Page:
Gladhearted disciples are beautiful. When I refer to beauty, I am not speaking merely of the kind that is emotional or mystical. I am talking about the kind of beauty that is seen through our eyes or felt throughout the depths of our heart and soul. Although the kind of beauty that one might find in another human, the beauty from a mountain vista, or the beauty found in canvases hanging on the wall of a gallery are certainly genuine and significant, I am referring to a beauty that can be found among the most impoverished areas of a city, in the utter lack of loveliness in another or the complete darkness of divorce or the pain of a memorial service or funeral. I am referring to a beauty that endures regardless of how undiscovered or unnoticed or absent it might be or appear to be. I am referring to a beauty that is quite simply the ultimate dialect of God, love.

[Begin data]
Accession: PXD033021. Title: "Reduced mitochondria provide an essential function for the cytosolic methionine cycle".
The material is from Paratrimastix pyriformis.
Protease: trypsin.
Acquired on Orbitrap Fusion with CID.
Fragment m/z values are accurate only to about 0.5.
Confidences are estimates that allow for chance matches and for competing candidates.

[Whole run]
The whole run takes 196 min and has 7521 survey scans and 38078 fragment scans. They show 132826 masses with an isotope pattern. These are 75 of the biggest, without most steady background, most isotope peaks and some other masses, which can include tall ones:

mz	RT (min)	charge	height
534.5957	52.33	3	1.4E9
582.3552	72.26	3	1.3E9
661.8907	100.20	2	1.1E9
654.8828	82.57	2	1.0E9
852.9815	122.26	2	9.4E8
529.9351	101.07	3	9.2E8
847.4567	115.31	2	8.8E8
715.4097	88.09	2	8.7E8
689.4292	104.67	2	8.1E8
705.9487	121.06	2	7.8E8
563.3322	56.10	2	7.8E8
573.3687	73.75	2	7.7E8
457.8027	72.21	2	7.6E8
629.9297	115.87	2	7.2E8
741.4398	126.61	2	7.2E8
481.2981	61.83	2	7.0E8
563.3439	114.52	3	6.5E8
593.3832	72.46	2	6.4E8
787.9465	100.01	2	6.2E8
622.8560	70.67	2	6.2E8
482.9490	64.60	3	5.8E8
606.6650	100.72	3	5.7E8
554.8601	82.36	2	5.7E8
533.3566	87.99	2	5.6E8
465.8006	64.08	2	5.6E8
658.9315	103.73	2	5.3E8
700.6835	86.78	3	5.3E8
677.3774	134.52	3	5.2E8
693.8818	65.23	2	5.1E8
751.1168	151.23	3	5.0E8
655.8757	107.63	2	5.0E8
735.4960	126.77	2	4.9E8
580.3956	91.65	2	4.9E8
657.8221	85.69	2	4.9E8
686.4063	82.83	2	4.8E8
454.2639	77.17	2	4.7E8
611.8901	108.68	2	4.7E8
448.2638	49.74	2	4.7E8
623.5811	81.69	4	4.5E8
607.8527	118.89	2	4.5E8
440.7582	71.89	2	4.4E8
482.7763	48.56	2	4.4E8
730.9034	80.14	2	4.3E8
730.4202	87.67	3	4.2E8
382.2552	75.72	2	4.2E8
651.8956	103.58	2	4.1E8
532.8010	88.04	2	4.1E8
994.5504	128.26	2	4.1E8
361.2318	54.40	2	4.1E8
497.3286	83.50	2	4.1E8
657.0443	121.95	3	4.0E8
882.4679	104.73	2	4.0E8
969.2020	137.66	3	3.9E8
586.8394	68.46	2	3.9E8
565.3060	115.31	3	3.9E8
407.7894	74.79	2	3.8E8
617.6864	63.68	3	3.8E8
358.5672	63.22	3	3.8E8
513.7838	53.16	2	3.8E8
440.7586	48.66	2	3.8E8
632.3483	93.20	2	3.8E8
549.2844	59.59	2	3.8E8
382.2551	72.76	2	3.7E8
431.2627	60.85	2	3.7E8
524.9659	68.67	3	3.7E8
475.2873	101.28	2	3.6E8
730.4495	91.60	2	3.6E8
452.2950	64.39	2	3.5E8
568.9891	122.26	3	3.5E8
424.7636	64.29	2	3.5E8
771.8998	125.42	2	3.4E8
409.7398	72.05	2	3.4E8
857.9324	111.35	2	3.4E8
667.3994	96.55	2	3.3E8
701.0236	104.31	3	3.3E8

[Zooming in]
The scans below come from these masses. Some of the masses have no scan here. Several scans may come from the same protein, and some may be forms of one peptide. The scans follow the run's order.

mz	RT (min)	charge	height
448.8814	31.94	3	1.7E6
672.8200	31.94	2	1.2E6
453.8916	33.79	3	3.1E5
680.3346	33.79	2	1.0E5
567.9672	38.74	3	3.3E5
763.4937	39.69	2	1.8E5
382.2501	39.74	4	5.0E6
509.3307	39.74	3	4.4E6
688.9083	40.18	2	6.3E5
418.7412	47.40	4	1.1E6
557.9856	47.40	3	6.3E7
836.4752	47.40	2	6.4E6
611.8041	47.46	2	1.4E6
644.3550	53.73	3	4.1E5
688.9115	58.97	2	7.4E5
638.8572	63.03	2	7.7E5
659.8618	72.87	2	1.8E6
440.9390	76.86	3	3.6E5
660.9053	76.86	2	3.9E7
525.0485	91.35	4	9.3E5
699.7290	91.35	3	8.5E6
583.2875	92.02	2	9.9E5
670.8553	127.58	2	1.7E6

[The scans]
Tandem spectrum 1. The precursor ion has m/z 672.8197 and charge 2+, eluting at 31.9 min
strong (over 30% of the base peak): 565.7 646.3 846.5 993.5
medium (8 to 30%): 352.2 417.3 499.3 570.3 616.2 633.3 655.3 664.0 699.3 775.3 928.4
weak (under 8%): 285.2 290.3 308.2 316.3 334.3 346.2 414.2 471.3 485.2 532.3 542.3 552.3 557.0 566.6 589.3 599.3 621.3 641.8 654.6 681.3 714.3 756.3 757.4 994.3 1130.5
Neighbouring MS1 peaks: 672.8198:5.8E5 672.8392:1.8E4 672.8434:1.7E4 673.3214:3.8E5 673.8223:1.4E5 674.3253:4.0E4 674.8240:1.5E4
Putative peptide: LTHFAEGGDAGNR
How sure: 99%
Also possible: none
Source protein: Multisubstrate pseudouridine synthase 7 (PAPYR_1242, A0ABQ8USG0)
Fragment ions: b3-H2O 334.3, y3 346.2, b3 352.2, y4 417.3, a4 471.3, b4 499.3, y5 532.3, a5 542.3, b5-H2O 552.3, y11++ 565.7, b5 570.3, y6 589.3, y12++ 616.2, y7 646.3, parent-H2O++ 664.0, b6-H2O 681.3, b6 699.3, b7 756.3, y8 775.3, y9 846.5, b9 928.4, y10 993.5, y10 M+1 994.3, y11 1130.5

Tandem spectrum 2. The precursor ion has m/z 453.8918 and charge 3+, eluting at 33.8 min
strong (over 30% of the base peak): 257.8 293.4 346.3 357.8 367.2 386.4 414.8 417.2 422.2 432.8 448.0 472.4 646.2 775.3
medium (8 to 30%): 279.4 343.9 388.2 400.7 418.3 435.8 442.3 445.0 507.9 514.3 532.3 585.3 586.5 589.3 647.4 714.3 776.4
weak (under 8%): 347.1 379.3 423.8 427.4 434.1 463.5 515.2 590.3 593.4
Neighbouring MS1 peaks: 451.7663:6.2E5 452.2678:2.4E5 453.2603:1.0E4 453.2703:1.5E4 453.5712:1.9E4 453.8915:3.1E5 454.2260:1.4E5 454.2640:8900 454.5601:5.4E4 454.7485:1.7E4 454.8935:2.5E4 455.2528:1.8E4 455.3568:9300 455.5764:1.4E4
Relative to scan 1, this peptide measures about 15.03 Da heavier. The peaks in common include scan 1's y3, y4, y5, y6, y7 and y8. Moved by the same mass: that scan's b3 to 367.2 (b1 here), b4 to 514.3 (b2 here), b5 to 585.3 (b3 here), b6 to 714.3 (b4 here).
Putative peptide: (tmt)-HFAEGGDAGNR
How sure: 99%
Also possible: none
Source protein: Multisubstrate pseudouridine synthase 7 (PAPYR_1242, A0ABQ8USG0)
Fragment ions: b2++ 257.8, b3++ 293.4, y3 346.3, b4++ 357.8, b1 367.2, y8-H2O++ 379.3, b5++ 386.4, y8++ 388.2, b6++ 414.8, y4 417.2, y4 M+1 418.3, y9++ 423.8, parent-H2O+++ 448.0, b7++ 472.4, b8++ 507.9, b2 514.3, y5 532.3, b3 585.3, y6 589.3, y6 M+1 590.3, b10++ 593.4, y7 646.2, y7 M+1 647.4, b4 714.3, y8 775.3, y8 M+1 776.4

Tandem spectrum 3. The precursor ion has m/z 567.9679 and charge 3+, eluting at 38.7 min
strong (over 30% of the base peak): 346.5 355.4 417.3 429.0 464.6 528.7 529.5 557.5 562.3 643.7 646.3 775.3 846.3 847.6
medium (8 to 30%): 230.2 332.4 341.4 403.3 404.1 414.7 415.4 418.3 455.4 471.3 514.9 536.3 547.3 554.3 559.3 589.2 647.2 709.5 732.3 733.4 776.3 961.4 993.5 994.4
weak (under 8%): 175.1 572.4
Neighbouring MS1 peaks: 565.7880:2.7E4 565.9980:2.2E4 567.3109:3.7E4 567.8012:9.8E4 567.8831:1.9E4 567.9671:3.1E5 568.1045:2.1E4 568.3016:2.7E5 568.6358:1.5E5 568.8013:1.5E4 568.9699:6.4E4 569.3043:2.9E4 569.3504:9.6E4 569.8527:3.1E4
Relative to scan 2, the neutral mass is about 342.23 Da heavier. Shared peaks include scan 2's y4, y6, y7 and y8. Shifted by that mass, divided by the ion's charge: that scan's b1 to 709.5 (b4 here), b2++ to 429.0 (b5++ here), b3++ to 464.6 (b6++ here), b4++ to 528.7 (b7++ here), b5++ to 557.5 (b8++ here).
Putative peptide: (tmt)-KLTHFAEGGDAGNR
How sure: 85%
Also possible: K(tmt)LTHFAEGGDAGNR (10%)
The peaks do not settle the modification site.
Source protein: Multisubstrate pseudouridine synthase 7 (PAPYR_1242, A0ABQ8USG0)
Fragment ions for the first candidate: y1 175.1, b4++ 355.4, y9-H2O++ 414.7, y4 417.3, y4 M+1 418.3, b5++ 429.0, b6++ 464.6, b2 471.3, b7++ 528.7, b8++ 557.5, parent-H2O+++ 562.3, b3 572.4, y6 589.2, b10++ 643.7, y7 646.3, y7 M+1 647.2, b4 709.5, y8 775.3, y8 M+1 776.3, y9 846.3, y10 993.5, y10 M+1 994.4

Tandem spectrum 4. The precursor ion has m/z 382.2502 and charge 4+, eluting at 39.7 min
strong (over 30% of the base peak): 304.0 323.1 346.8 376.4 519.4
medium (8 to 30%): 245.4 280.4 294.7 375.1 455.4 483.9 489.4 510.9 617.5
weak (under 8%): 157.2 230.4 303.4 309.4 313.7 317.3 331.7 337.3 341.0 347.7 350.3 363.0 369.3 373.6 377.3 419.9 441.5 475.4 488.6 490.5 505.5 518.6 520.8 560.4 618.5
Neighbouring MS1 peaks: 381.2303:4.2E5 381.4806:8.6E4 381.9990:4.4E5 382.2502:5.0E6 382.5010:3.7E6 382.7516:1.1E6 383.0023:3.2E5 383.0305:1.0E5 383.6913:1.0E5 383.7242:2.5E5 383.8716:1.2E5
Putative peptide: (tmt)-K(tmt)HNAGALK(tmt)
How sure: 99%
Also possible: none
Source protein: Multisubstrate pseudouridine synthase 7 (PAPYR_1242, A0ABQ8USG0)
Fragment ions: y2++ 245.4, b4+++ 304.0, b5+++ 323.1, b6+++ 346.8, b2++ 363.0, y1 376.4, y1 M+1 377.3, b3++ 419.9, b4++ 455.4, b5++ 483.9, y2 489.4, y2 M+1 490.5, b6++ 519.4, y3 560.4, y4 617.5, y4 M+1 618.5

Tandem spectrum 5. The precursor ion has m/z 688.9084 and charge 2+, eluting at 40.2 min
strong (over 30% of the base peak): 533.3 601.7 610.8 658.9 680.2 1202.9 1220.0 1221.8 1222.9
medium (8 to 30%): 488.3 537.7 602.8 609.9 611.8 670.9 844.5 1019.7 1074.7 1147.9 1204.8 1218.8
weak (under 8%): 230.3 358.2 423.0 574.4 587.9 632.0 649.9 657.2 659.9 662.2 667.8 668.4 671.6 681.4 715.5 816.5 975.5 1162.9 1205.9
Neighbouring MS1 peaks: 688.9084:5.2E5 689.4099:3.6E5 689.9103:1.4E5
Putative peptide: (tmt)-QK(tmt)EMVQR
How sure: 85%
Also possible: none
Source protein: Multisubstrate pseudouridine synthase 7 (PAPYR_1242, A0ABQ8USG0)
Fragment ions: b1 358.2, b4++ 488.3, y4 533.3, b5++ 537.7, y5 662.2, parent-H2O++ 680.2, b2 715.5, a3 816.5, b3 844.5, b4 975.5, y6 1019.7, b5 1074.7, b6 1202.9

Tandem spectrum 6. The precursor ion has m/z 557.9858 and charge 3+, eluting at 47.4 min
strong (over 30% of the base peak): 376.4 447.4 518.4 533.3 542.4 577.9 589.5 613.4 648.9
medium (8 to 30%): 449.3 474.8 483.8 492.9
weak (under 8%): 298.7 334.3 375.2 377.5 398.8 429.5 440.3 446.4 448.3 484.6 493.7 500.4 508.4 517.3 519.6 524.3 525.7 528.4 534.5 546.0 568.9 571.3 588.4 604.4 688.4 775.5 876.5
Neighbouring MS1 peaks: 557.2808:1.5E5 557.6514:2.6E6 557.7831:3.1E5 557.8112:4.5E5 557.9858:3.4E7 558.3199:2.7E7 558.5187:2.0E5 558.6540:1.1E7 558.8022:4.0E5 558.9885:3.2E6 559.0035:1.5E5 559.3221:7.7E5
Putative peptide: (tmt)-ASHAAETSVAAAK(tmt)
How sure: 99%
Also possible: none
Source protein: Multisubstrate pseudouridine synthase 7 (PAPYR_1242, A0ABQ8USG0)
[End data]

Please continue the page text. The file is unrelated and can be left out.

The sacredness of the gladhearted disciples' existence is not the life we live—it is the love we live. It is out of love that life is generously and enduringly lived. A beautiful life is not one measured only by splendor, attractiveness, or excellence. Love almost single-handedly measures the essence of beauty. In the midst of the worst or the best, God is love. Love exists because God exists. Love is felt because God is present. Where God is present, God is fully there—not giving a bit of God's love, but giving all of God's love. God speaks love, and love takes the abstraction out of truth and puts the concrete in it. We know God is truth because God is personal. Gladhearted disciples know God personally and have ongoing encounters with the personality of God.